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To celebrate Earth Day, Pura Vida Divers setup a twilight dive at Phil Foster Park. Topside the conditions were stormy, but divers persevered. Once underwater, conditions were great! Visibility was approximately 30ft with 75 degree water.

As I moved slowly across the sand, all sorts of minuscule creatures could be found hiding in the manatee grass. An arrow shrimp was clinging on to one of the manatee grass while under its body it carried a batch of eggs. A pipefish, cousin of the seahorse, poked its head out of the algae-covered bottom. Not far away, a sea slug was busy feeding on this same algae.

Slowly moving around the dive site, numerous creatures were found. A large batfish was busy hunting using the lure located on its head. It’s amazing to see the specialization some creatures have evolved. A nudibranch, no larger than a quarter of an inch, raised its body off the bottom in what appearedĀ to be some means of picking up the scent of another nudibranch nearby. To avoid predation, some nudibranchs will feed on hydroids and pass the stinging powers of the hydroids into parts of its body. The nudibranch uses the protection means of another animal for it’s own use.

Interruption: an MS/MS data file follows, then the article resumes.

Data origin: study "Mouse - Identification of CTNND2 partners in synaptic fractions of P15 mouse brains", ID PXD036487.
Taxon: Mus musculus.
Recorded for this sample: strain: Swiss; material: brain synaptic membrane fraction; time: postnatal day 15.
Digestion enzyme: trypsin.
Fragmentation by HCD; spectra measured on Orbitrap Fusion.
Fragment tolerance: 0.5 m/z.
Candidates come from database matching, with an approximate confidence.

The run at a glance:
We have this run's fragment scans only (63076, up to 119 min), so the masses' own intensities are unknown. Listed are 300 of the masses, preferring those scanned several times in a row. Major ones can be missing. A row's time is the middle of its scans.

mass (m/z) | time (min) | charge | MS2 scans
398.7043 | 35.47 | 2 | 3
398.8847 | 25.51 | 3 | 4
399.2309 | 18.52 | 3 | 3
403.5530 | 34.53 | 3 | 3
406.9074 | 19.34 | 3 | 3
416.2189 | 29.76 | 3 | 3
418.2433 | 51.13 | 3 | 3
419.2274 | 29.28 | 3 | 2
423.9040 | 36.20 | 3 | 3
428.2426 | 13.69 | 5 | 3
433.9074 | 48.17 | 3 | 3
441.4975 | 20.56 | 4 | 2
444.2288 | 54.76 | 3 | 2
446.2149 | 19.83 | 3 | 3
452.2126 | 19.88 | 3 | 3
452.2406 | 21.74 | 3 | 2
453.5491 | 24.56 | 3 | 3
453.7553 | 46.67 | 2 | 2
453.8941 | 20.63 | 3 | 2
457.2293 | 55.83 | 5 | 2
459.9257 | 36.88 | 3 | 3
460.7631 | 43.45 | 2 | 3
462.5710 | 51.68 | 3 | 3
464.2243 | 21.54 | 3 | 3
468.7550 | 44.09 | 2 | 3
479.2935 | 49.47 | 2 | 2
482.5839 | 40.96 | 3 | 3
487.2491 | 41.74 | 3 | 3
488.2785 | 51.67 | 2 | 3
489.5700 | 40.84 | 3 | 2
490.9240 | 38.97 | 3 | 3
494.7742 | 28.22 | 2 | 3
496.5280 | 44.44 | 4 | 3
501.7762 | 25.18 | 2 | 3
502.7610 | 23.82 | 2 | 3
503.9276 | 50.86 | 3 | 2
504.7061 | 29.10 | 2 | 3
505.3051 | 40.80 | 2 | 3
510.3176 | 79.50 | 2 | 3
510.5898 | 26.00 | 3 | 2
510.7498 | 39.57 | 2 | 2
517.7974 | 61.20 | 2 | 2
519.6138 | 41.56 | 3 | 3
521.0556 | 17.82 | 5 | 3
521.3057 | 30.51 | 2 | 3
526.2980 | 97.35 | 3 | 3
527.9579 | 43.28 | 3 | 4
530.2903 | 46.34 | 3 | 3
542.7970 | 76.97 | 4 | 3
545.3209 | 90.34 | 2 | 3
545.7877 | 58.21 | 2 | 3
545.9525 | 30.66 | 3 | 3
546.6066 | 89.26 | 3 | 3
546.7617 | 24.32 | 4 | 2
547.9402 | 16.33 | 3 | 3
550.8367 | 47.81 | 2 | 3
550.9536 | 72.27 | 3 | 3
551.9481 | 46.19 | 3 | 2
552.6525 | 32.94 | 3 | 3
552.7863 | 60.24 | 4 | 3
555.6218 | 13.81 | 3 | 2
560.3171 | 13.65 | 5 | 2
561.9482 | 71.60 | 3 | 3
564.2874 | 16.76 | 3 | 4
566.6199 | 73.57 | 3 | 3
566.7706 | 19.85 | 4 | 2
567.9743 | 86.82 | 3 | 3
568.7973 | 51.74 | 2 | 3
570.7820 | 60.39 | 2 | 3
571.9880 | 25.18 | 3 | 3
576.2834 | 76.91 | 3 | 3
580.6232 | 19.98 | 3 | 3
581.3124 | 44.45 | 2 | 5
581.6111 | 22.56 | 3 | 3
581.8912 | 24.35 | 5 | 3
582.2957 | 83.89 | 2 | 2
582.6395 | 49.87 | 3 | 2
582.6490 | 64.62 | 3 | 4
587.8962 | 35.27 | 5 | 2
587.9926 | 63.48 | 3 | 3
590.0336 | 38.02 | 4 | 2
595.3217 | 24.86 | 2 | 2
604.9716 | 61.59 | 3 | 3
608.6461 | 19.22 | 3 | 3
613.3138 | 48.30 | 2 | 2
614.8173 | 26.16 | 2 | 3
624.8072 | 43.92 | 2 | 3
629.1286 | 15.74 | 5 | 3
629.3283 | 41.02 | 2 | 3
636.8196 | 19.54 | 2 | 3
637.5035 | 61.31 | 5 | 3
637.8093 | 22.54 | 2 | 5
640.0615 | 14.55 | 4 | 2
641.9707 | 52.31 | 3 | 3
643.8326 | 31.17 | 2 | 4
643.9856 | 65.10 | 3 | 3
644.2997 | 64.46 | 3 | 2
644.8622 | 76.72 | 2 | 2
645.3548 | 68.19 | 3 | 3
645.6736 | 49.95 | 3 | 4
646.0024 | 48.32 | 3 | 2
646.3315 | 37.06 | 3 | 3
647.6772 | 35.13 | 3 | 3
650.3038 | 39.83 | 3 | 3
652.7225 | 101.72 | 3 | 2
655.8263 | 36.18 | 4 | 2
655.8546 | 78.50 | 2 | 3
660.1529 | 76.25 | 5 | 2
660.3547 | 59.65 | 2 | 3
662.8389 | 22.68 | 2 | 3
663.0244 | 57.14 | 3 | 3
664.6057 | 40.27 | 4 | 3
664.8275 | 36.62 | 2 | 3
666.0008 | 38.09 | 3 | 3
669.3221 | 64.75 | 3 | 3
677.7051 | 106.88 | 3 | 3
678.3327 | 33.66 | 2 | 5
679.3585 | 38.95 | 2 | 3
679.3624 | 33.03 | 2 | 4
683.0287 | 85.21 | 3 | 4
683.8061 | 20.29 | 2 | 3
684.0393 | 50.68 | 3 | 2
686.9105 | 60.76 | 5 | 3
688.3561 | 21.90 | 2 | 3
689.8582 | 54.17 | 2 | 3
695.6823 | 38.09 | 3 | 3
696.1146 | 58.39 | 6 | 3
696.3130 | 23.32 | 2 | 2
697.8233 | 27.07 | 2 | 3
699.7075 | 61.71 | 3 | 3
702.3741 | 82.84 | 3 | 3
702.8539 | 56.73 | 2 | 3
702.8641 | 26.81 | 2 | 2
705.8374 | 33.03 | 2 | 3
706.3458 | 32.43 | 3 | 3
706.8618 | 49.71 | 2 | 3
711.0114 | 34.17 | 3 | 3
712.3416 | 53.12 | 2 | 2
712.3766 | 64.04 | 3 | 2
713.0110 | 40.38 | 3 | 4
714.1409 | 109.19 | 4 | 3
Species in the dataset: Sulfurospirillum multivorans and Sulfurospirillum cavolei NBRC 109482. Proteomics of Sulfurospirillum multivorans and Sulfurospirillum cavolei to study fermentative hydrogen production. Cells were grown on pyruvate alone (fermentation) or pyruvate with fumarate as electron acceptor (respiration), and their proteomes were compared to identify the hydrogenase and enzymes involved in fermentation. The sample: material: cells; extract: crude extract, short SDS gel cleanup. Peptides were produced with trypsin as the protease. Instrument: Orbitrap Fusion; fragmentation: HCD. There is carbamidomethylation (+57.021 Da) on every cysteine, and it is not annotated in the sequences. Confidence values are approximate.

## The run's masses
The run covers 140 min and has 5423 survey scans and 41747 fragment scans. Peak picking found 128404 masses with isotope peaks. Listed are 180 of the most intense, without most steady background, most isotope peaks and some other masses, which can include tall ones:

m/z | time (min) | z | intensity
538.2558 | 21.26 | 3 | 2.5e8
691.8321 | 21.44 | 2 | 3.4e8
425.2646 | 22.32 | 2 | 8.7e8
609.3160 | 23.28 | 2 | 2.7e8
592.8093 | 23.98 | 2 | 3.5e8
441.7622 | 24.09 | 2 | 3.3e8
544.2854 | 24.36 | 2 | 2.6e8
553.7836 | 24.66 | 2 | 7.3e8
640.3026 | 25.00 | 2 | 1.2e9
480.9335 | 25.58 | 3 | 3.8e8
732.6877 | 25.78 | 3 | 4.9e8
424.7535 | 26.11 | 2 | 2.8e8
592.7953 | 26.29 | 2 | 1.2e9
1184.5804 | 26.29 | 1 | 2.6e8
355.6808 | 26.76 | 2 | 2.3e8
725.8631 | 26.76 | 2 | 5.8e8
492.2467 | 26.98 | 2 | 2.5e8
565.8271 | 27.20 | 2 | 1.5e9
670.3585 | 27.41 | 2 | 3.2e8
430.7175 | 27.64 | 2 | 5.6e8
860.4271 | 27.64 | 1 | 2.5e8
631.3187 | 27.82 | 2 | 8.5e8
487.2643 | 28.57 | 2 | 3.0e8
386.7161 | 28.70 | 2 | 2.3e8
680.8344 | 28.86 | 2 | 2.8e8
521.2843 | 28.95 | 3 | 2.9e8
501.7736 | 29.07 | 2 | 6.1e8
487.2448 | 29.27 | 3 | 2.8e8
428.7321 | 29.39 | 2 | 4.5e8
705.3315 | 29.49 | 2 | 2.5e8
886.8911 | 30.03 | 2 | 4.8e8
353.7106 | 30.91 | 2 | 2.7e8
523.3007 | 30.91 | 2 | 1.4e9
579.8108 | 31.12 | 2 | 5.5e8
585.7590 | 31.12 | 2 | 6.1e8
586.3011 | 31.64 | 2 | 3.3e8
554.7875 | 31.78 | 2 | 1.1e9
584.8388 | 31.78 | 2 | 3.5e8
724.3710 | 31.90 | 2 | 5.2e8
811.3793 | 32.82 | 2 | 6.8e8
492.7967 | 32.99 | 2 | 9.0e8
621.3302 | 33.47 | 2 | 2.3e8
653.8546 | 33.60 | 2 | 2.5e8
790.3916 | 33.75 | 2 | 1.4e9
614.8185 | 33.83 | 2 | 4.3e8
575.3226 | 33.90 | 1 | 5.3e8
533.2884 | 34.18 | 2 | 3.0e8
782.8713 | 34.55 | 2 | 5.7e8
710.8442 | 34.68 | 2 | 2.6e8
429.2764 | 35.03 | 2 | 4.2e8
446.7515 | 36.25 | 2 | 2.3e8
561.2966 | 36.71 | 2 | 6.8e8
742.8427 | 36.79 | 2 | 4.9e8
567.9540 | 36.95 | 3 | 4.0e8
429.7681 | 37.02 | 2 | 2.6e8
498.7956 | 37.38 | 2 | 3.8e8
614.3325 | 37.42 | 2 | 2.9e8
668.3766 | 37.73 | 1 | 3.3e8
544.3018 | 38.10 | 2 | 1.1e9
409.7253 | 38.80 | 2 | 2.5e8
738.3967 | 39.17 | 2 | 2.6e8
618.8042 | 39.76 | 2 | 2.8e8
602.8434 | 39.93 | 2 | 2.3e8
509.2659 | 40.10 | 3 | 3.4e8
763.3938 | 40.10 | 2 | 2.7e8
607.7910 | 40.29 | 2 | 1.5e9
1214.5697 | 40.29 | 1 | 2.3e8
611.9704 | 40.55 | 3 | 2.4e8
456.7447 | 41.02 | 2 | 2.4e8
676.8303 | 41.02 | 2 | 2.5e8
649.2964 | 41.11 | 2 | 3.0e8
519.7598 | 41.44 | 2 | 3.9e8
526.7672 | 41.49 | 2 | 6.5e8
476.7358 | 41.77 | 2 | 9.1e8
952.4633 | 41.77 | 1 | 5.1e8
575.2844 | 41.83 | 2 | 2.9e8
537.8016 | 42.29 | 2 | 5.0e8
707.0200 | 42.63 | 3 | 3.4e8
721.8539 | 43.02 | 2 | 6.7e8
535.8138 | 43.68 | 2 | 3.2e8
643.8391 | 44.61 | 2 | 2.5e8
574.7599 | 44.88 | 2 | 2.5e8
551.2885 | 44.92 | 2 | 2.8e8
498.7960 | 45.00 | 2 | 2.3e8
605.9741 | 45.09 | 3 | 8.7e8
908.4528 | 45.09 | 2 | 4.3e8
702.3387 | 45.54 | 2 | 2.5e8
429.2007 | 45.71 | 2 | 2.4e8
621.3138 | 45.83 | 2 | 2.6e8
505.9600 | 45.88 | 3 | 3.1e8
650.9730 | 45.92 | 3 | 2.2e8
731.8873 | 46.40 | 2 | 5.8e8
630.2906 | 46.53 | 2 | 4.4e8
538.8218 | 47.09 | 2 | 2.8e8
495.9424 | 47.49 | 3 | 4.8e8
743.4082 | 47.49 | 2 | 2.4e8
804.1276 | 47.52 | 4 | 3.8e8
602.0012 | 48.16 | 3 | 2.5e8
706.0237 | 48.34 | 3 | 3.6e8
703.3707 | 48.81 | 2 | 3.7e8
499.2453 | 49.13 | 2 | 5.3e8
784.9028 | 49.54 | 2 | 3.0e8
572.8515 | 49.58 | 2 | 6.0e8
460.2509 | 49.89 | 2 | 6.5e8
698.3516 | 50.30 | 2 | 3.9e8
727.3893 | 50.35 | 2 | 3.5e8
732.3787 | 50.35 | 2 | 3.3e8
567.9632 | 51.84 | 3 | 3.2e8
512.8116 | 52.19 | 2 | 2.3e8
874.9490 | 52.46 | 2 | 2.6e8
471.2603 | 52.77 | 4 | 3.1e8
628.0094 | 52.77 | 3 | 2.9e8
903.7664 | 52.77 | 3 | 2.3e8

As I searched the rubble for any other nudibranchs, I found a bumble bee shrimp traveling along the rubble. Nearby an octopus watched me carefully. Suddenly, the octopus began to swirl all its arms before beginning to walk along the bottom a couple of feet and discarding the remains of a crab it had eaten.

The richness of this dive site is sometimes beyond our comprehension. Even the most desolate areas are filled with life if only you look a little closer.